Classification of the present pharmaceutical agents based on the possible effective mechanism on the COVID-19 infection



There are several types of research on the COVID-19 disease which have been conducting. It seems that prevailing over the pandemic would be achieved only by mastering over the virus pathophysiology. We tried to categorize the massive amount of available information for useful interpretation.

Evidence acquisition

We searched databases with different keywords and search strategies that focus on virulence and pathophysiology of COVID-19. The present review has aimed to gather and categorize all implemented drugs based on the susceptible virulence mechanisms, and the pathophysiological events in the host cells, discussing and suggesting treatments.


As a result, the COVID-19 lifecycle were categorized as following steps: “Host Cell Attachment” which is mainly conducted with ACE2 receptors and TMPRSS2 from the host cell and Spike (S) protein, “Endocytosis Pathway” which is performed mainly by clathrin-mediated endocytosis, and “Viral Replication” which contains translation and replication of RNA viral genome. The virus pathogenicity is continued by “Inflammatory Reactions” which mainly caused moderate to severe COVID-19 disease. Besides, the possible effective therapeutics’ mechanism and the pharmaceutical agents that had at least one experience as a preclinical or clinical study on COVID-19 were clearly defined.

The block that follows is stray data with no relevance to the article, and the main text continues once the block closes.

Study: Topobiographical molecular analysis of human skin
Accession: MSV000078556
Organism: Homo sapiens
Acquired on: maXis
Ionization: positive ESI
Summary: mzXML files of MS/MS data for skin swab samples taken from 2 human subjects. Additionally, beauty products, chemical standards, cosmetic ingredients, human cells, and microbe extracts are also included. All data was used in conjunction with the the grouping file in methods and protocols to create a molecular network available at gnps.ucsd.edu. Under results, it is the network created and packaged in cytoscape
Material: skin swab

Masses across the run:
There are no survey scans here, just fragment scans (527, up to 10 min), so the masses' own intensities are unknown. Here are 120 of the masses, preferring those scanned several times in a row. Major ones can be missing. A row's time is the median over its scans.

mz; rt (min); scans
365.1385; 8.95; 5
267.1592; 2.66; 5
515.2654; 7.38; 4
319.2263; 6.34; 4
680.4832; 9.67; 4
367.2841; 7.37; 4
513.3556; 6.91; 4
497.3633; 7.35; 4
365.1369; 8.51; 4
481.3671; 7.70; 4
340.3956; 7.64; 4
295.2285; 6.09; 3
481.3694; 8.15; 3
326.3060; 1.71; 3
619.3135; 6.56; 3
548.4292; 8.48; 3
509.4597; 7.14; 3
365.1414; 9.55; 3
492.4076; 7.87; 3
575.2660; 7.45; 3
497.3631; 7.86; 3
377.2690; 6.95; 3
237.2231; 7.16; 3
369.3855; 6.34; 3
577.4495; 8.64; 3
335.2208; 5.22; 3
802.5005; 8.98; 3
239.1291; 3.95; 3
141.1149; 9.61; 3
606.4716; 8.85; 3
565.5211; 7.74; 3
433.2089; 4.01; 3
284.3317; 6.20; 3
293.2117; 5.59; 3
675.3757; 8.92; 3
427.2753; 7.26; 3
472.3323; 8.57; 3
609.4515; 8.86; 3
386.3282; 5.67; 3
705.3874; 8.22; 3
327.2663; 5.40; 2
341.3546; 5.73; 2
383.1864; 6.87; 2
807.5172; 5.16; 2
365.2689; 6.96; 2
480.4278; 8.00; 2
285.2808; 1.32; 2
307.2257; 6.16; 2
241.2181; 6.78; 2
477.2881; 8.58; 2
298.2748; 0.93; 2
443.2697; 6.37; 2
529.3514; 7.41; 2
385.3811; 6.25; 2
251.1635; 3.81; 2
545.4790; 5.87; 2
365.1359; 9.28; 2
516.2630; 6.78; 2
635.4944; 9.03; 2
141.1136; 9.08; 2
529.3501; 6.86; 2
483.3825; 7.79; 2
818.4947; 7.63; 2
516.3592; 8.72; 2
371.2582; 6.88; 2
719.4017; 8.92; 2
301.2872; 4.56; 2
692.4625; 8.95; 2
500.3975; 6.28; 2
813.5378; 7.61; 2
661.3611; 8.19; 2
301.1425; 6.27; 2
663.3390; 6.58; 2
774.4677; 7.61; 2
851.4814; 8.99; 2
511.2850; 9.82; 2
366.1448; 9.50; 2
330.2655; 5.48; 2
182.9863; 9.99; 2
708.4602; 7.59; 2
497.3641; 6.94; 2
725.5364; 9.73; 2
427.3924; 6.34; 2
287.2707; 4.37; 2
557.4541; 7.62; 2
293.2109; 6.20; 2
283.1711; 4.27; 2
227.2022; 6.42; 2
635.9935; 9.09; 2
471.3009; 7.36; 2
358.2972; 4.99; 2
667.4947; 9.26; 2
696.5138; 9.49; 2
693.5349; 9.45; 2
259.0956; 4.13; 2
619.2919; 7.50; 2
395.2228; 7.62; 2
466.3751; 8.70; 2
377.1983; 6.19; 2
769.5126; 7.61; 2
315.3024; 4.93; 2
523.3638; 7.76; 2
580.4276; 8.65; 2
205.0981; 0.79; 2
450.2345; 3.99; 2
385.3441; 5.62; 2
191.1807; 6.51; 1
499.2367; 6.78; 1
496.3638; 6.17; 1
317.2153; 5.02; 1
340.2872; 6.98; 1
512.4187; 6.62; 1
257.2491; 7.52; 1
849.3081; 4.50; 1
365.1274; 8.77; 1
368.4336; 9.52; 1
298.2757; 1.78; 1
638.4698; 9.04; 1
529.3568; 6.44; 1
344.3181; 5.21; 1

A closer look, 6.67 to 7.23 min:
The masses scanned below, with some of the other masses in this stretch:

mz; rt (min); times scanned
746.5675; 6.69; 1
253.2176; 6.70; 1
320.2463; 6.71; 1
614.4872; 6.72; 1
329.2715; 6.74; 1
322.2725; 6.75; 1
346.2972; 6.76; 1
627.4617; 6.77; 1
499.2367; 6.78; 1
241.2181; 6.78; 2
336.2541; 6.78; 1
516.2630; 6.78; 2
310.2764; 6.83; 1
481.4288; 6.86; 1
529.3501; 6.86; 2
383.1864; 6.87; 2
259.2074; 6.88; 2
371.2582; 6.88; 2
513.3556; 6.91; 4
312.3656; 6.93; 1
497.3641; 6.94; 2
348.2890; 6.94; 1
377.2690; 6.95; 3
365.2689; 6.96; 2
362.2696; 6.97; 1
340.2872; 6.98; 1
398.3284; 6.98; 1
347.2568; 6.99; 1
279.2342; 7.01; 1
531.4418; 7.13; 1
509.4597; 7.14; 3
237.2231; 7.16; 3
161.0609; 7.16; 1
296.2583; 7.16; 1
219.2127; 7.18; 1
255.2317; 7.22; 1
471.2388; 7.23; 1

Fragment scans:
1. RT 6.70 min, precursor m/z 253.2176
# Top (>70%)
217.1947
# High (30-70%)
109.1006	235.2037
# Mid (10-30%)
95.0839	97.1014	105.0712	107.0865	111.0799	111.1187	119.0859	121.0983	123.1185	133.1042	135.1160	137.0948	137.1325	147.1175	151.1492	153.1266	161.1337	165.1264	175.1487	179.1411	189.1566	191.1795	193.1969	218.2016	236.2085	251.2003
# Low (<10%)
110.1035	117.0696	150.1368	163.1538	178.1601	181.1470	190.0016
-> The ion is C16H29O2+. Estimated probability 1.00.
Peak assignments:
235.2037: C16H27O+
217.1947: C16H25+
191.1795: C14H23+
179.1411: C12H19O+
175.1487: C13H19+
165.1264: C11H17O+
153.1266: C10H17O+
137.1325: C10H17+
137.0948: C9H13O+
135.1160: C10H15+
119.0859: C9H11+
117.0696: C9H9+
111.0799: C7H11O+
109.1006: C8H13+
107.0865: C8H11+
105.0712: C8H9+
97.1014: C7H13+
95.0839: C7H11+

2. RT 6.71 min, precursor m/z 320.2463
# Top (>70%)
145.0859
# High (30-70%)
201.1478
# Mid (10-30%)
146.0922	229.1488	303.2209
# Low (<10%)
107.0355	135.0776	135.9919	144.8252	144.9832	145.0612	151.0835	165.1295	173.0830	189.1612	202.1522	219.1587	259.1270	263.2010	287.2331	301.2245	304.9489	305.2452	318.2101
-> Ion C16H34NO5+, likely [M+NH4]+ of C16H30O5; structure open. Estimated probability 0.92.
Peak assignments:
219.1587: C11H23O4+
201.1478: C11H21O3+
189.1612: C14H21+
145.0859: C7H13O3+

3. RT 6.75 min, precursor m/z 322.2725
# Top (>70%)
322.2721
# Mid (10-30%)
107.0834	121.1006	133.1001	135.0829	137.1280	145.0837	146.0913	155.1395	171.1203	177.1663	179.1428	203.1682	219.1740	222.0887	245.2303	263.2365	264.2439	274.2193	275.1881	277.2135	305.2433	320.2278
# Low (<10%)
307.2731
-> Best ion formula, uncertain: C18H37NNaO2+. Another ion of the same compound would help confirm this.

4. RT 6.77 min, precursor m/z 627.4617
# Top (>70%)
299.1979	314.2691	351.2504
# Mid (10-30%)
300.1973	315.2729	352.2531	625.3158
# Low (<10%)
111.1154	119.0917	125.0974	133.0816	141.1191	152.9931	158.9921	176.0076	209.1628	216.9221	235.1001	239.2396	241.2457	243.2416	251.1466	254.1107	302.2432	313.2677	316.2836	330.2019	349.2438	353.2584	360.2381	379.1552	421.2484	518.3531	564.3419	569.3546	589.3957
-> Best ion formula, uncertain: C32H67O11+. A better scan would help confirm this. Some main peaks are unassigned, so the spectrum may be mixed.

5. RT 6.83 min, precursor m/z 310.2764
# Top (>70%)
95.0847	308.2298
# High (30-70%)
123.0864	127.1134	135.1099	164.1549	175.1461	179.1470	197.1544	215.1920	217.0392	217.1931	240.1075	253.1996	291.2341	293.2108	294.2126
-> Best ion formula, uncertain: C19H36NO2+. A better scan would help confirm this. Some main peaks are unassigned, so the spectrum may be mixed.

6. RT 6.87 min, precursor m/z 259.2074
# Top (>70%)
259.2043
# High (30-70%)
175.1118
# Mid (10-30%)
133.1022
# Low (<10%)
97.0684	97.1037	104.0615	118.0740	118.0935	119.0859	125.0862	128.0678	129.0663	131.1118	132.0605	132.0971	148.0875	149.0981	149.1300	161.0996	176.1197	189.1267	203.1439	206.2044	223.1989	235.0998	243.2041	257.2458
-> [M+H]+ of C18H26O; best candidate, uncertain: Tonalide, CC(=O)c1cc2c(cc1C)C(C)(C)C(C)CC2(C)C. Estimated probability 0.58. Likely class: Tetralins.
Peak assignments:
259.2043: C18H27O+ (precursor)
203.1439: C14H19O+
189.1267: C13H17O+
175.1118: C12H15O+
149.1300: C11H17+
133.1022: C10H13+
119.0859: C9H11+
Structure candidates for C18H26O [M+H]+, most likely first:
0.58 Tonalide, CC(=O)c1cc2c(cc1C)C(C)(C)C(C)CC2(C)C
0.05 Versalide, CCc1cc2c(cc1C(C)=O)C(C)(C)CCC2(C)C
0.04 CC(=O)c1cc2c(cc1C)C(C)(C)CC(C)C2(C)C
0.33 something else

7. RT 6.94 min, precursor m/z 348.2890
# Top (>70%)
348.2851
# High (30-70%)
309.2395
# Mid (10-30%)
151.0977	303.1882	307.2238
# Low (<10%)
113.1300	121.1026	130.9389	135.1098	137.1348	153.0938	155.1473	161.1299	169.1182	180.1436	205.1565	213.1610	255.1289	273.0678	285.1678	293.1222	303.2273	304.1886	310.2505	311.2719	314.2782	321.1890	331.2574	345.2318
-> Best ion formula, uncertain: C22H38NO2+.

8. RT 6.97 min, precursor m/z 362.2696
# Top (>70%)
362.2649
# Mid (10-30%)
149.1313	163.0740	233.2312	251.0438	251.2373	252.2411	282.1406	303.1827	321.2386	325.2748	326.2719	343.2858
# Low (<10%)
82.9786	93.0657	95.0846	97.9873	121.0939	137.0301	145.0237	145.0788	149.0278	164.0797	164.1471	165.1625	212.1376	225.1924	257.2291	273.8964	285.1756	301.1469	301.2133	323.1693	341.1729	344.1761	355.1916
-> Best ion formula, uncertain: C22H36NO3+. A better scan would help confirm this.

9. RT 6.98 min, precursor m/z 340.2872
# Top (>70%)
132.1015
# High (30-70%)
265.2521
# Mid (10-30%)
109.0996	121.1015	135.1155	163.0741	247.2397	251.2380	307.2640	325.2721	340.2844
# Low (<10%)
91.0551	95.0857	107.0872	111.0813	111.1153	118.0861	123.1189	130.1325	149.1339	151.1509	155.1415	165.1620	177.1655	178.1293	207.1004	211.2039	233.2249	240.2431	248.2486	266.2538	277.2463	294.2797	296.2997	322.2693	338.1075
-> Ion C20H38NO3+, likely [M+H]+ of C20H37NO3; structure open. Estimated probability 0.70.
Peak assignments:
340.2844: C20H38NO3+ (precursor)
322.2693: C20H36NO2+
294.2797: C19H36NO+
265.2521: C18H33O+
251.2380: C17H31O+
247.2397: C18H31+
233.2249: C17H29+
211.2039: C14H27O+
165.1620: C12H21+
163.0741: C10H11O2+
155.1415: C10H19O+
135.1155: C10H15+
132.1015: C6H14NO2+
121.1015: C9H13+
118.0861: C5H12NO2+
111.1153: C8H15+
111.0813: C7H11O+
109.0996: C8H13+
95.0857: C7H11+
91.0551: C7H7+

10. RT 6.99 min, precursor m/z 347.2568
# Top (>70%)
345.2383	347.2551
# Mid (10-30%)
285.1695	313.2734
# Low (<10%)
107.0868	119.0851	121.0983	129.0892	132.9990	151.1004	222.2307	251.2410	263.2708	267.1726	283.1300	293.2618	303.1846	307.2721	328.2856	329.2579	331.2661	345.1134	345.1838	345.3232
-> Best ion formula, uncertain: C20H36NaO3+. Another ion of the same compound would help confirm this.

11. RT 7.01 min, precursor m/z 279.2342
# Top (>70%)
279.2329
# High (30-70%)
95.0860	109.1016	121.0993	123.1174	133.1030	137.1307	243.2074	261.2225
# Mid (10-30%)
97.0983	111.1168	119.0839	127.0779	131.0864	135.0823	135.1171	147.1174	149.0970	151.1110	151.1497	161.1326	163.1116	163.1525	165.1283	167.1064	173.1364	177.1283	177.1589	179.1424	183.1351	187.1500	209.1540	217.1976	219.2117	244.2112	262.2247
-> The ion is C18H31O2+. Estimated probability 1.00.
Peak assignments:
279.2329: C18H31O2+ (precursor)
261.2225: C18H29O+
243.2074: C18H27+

The treatment protocol would be occasional based on the stage of the infection and the patient situation. The cocktail of medicines, which could affect almost all mentioned stages of COVID-19 disease, might be vital for patients with severe phenomena.

Graphical abstract

The classification of the possible mechanism of medicines based on COVID-19 pathogenicity